Meng Niu: will the milk man deliver?

Roadshows begin on Wednesday May 25 for a $125 million to $175 million IPO.

Lead managers BNP Paribas Peregrine and Morgan Stanley are in the final stages of collecting pre-marketing feedback for the Hong Kong flotation of China's first dairy producer to list overseas (editor's note: this article was first published on Monday May 24). Meng Niu Dairy will offer 35% of its issued share capital as a result of the deal, which has a split of 75% primary shares and 25% secondary shares.

While a number of reports suggest fund managers are lowballing valuations into the low teens, pre-marketing feedback is said to be showing strong indications around the mid-teens level, with the prospect of pushing the valuation higher should markets continue to firm over the next two weeks.

A $125 million to $175 million IPO range is based on a 2004 profit forecast of Rmb300 million ($36.3 million), although some syndicate members are projecting more than Rmb310 million. But the range is complicated slightly by the existing of a deep-in-the money convertible bond, which will potentially dilute public investors by 30% post IPO.

Pre IPO, the company has a shareholding structure in which management owns 72% and financial investors 28%. Post IPO and pre-conversion, these stakes will drop to 54% and 11%, with the remaining 35% in freefloat.

On full conversion of the CB, however, management will own 45%, financial investors 34% and 25% will be in freefloat. Of the financial investors, MS Dairy (an offshoot of Morgan Stanley Capital Partners) will own 24%, GCU-CDC 4% and CDH and others the remaining 6%.

At the top end of the valuation range, Morgan Stanley's post IPO stake will be worth about $110 million, not a bad return for an $18 million one-and-a-half year investment. Together the three main financial investors put up $26 million at the end of 2002.

Formal roadshows for the deal are scheduled to begin this Wednesday, with pricing slated for Friday June 5. Alongside the leads, co-managers are Cazenove, CICC and Daiwa SMBC.

There are a number of comparables against which to benchmark the stock, including two listed dairy producers in China. These are Yili Industrial, the country's biggest producer with a 20% market share at end of 2002 and Shanghai Bright on 12%. The former is currently trading at about 19 times 2004 earnings and the latter at 21.5 times.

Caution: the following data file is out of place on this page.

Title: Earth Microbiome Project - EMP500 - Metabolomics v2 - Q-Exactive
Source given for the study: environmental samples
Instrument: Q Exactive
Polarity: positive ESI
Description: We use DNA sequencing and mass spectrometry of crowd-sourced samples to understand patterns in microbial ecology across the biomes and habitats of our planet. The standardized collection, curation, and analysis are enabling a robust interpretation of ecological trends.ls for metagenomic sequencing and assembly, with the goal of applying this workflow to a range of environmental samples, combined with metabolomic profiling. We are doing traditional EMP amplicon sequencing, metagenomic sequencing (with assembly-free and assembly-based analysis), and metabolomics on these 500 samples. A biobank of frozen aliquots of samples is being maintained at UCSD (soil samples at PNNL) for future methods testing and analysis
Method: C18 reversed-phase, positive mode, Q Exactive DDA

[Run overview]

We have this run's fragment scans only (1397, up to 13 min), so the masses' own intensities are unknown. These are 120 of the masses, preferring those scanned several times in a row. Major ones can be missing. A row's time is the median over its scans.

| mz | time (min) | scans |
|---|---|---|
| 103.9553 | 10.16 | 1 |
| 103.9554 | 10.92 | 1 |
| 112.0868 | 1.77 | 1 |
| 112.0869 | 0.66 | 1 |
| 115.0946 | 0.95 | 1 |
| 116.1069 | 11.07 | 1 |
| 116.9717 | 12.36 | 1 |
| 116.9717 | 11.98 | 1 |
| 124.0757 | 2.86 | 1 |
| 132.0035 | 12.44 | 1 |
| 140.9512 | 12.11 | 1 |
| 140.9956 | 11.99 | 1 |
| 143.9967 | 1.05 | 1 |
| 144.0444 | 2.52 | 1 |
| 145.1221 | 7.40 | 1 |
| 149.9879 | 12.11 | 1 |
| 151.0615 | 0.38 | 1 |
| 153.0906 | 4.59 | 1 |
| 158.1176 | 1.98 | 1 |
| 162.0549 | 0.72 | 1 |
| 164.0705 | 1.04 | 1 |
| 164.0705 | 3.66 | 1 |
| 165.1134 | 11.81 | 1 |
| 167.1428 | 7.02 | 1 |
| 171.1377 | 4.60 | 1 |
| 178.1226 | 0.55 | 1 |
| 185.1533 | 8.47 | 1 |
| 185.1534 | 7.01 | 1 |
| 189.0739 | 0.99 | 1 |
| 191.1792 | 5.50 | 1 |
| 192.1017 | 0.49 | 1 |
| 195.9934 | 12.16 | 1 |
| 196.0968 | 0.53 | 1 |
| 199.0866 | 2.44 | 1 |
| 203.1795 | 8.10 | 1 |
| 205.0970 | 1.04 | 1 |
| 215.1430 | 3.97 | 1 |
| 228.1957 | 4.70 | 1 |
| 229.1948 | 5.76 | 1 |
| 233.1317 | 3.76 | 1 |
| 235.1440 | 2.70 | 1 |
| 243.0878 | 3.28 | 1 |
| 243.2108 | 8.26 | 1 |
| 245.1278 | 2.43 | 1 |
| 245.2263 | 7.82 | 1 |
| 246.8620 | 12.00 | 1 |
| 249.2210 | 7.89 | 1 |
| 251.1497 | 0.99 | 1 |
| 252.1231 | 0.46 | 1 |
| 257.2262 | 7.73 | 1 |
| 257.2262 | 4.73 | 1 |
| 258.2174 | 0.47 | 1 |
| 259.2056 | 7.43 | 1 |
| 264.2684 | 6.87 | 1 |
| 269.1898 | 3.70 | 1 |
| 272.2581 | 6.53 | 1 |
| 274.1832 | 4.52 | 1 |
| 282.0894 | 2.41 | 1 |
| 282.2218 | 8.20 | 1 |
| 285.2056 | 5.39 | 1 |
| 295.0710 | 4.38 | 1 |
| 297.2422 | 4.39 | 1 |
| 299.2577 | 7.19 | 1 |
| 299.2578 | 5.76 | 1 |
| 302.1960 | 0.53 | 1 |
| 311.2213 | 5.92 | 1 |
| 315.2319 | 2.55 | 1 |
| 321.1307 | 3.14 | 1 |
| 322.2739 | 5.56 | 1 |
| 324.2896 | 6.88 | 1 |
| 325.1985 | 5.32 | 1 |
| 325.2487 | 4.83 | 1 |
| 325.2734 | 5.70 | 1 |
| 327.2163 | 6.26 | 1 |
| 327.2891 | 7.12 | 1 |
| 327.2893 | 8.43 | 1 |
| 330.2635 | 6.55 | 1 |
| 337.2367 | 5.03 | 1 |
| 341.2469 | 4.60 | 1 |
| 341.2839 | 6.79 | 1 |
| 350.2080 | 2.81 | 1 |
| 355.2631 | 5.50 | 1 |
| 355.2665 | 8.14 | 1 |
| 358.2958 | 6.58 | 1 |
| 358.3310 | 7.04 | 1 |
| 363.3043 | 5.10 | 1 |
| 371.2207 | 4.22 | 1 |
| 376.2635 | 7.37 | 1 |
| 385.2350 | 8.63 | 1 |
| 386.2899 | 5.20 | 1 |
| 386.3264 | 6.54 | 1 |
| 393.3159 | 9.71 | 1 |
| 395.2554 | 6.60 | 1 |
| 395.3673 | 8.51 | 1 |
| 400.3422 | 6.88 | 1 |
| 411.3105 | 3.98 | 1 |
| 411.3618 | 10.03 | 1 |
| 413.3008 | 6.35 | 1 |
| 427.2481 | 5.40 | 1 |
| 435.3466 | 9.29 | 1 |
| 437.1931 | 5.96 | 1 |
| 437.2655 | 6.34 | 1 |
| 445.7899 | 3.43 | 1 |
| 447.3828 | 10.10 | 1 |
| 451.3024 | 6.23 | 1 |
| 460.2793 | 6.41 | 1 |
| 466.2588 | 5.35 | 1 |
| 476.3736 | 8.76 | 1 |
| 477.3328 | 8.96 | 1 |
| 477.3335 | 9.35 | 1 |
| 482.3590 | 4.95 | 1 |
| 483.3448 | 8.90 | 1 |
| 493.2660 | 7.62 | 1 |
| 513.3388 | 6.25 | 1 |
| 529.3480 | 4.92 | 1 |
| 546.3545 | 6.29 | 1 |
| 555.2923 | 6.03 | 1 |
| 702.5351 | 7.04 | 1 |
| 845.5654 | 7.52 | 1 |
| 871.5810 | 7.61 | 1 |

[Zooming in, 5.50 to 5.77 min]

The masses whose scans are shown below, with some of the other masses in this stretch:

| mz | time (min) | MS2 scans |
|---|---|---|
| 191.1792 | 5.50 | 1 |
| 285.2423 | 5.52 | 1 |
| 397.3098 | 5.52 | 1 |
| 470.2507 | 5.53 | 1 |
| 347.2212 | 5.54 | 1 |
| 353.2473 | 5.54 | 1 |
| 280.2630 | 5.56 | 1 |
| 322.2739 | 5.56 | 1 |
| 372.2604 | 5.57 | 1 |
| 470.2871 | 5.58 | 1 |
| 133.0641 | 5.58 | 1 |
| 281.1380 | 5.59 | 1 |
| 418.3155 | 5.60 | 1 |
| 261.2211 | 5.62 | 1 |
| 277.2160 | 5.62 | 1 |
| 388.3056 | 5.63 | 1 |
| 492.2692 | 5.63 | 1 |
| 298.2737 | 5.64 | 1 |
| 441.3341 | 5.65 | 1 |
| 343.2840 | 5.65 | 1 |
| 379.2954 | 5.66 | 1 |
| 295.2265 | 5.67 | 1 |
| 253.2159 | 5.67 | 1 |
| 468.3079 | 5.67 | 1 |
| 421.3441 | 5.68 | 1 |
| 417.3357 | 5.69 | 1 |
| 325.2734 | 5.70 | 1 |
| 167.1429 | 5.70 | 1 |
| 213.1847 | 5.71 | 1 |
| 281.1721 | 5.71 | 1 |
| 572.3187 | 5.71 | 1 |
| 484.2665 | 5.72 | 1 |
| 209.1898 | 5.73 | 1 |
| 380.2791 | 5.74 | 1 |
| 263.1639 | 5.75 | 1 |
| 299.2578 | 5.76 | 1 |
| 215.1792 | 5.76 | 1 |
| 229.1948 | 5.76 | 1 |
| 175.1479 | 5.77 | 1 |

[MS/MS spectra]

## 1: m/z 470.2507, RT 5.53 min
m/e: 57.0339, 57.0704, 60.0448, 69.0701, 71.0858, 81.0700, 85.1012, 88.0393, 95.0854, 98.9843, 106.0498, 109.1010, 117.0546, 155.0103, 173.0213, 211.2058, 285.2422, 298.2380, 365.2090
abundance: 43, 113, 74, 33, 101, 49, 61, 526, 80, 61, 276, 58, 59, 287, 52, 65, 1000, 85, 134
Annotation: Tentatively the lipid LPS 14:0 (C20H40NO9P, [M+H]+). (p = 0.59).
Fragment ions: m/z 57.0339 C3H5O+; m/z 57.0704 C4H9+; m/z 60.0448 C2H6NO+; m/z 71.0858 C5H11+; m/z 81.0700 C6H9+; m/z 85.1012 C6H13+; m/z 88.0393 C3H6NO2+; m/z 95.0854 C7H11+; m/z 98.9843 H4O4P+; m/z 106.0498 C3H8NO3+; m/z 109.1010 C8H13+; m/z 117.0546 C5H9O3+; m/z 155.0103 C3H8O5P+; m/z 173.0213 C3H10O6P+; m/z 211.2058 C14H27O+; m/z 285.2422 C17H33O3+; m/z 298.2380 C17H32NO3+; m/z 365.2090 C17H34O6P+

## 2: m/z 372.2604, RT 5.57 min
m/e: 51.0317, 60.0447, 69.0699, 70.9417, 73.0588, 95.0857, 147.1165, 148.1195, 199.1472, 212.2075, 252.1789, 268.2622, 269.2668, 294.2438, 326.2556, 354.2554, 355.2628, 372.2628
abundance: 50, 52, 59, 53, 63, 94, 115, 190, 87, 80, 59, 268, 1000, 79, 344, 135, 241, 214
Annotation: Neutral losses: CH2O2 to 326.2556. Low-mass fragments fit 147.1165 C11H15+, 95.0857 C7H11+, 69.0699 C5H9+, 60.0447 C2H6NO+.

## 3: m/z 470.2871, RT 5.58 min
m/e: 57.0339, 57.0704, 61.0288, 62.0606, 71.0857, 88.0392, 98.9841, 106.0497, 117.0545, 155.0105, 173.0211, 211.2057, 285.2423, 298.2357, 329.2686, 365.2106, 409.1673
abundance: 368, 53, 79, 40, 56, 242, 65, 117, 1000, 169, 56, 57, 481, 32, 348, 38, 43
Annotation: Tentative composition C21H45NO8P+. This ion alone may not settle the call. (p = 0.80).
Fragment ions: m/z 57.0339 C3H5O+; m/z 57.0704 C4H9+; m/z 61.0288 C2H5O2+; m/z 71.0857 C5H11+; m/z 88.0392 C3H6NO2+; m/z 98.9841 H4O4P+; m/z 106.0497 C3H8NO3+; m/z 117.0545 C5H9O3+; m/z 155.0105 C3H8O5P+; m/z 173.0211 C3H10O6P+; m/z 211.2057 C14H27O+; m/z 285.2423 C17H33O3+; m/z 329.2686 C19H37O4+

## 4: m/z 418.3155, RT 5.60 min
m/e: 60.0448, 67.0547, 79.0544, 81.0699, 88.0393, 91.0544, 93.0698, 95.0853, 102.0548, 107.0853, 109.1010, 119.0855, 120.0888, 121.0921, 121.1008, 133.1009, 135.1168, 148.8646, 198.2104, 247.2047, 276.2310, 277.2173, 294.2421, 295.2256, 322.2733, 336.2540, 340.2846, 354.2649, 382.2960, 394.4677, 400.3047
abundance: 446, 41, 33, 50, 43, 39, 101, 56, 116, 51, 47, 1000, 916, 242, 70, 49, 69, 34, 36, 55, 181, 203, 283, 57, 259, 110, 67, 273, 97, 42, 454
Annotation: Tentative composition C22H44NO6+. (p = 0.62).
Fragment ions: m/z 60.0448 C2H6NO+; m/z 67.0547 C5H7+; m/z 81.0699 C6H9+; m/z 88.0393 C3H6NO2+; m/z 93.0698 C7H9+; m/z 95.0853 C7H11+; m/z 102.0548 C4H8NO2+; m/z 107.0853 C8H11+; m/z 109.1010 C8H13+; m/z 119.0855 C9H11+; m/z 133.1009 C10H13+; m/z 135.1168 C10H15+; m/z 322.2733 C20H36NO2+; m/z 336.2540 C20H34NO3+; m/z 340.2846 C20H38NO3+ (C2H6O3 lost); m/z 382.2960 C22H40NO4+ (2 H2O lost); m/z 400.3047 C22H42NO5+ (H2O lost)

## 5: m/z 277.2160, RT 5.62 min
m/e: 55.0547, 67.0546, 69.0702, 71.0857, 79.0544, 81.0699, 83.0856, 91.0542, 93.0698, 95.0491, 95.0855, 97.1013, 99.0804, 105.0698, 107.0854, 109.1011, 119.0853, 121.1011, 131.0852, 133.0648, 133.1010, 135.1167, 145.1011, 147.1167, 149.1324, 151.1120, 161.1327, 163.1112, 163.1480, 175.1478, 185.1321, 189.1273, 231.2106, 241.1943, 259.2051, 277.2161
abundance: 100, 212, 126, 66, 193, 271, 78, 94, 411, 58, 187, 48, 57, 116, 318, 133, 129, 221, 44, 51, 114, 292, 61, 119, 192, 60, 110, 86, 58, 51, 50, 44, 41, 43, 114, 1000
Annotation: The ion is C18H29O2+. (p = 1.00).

The A share market nearly always commands a premium to Hong Kong listed stocks, though in this instance, Meng Niu supporters say it is offset by Meng Niu's higher returns and its private sector/VC background. At the end of 2002, it ranked three with an 8% market share.

In the Hong Kong market, specialists say fund managers are looking at a number of comparables including the Chinese breweries and supermarkets. Where the former is concerned, breweries like Harbin and Tsingtao are currently trading around 25 to 28 times 2004 earnings, although there is currently an M&A premium attached to the sector.

Supermarket chains such as Linhua, on the other hand, are presently trading in the low 20's. Aside from the need for an IPO discount, most investors would also expect a milk producer to come at an additional small discount because of greater risks inherent in the industry.

Regionally, there are two main benchmarks, Nestle Malaysia and Nestle India, which are respectively trading at 22 and 17 times 2004 earnings. Globally, dairy producers such as Danone and Nestle trade around 16 to 17 times 2004 earnings, though growth levels are fairly flat.

Meng Niu's main challenge lies in convincing fund managers that the supply/demand imbalance in China's milk industry is being rectified. For while the downstream processors such as Meng Niu are rapidly expanding capacity to meet growing national demand for milk, the country's upstream sector - ie the cows - cannot keep up, because there are not enough of them and yields are low.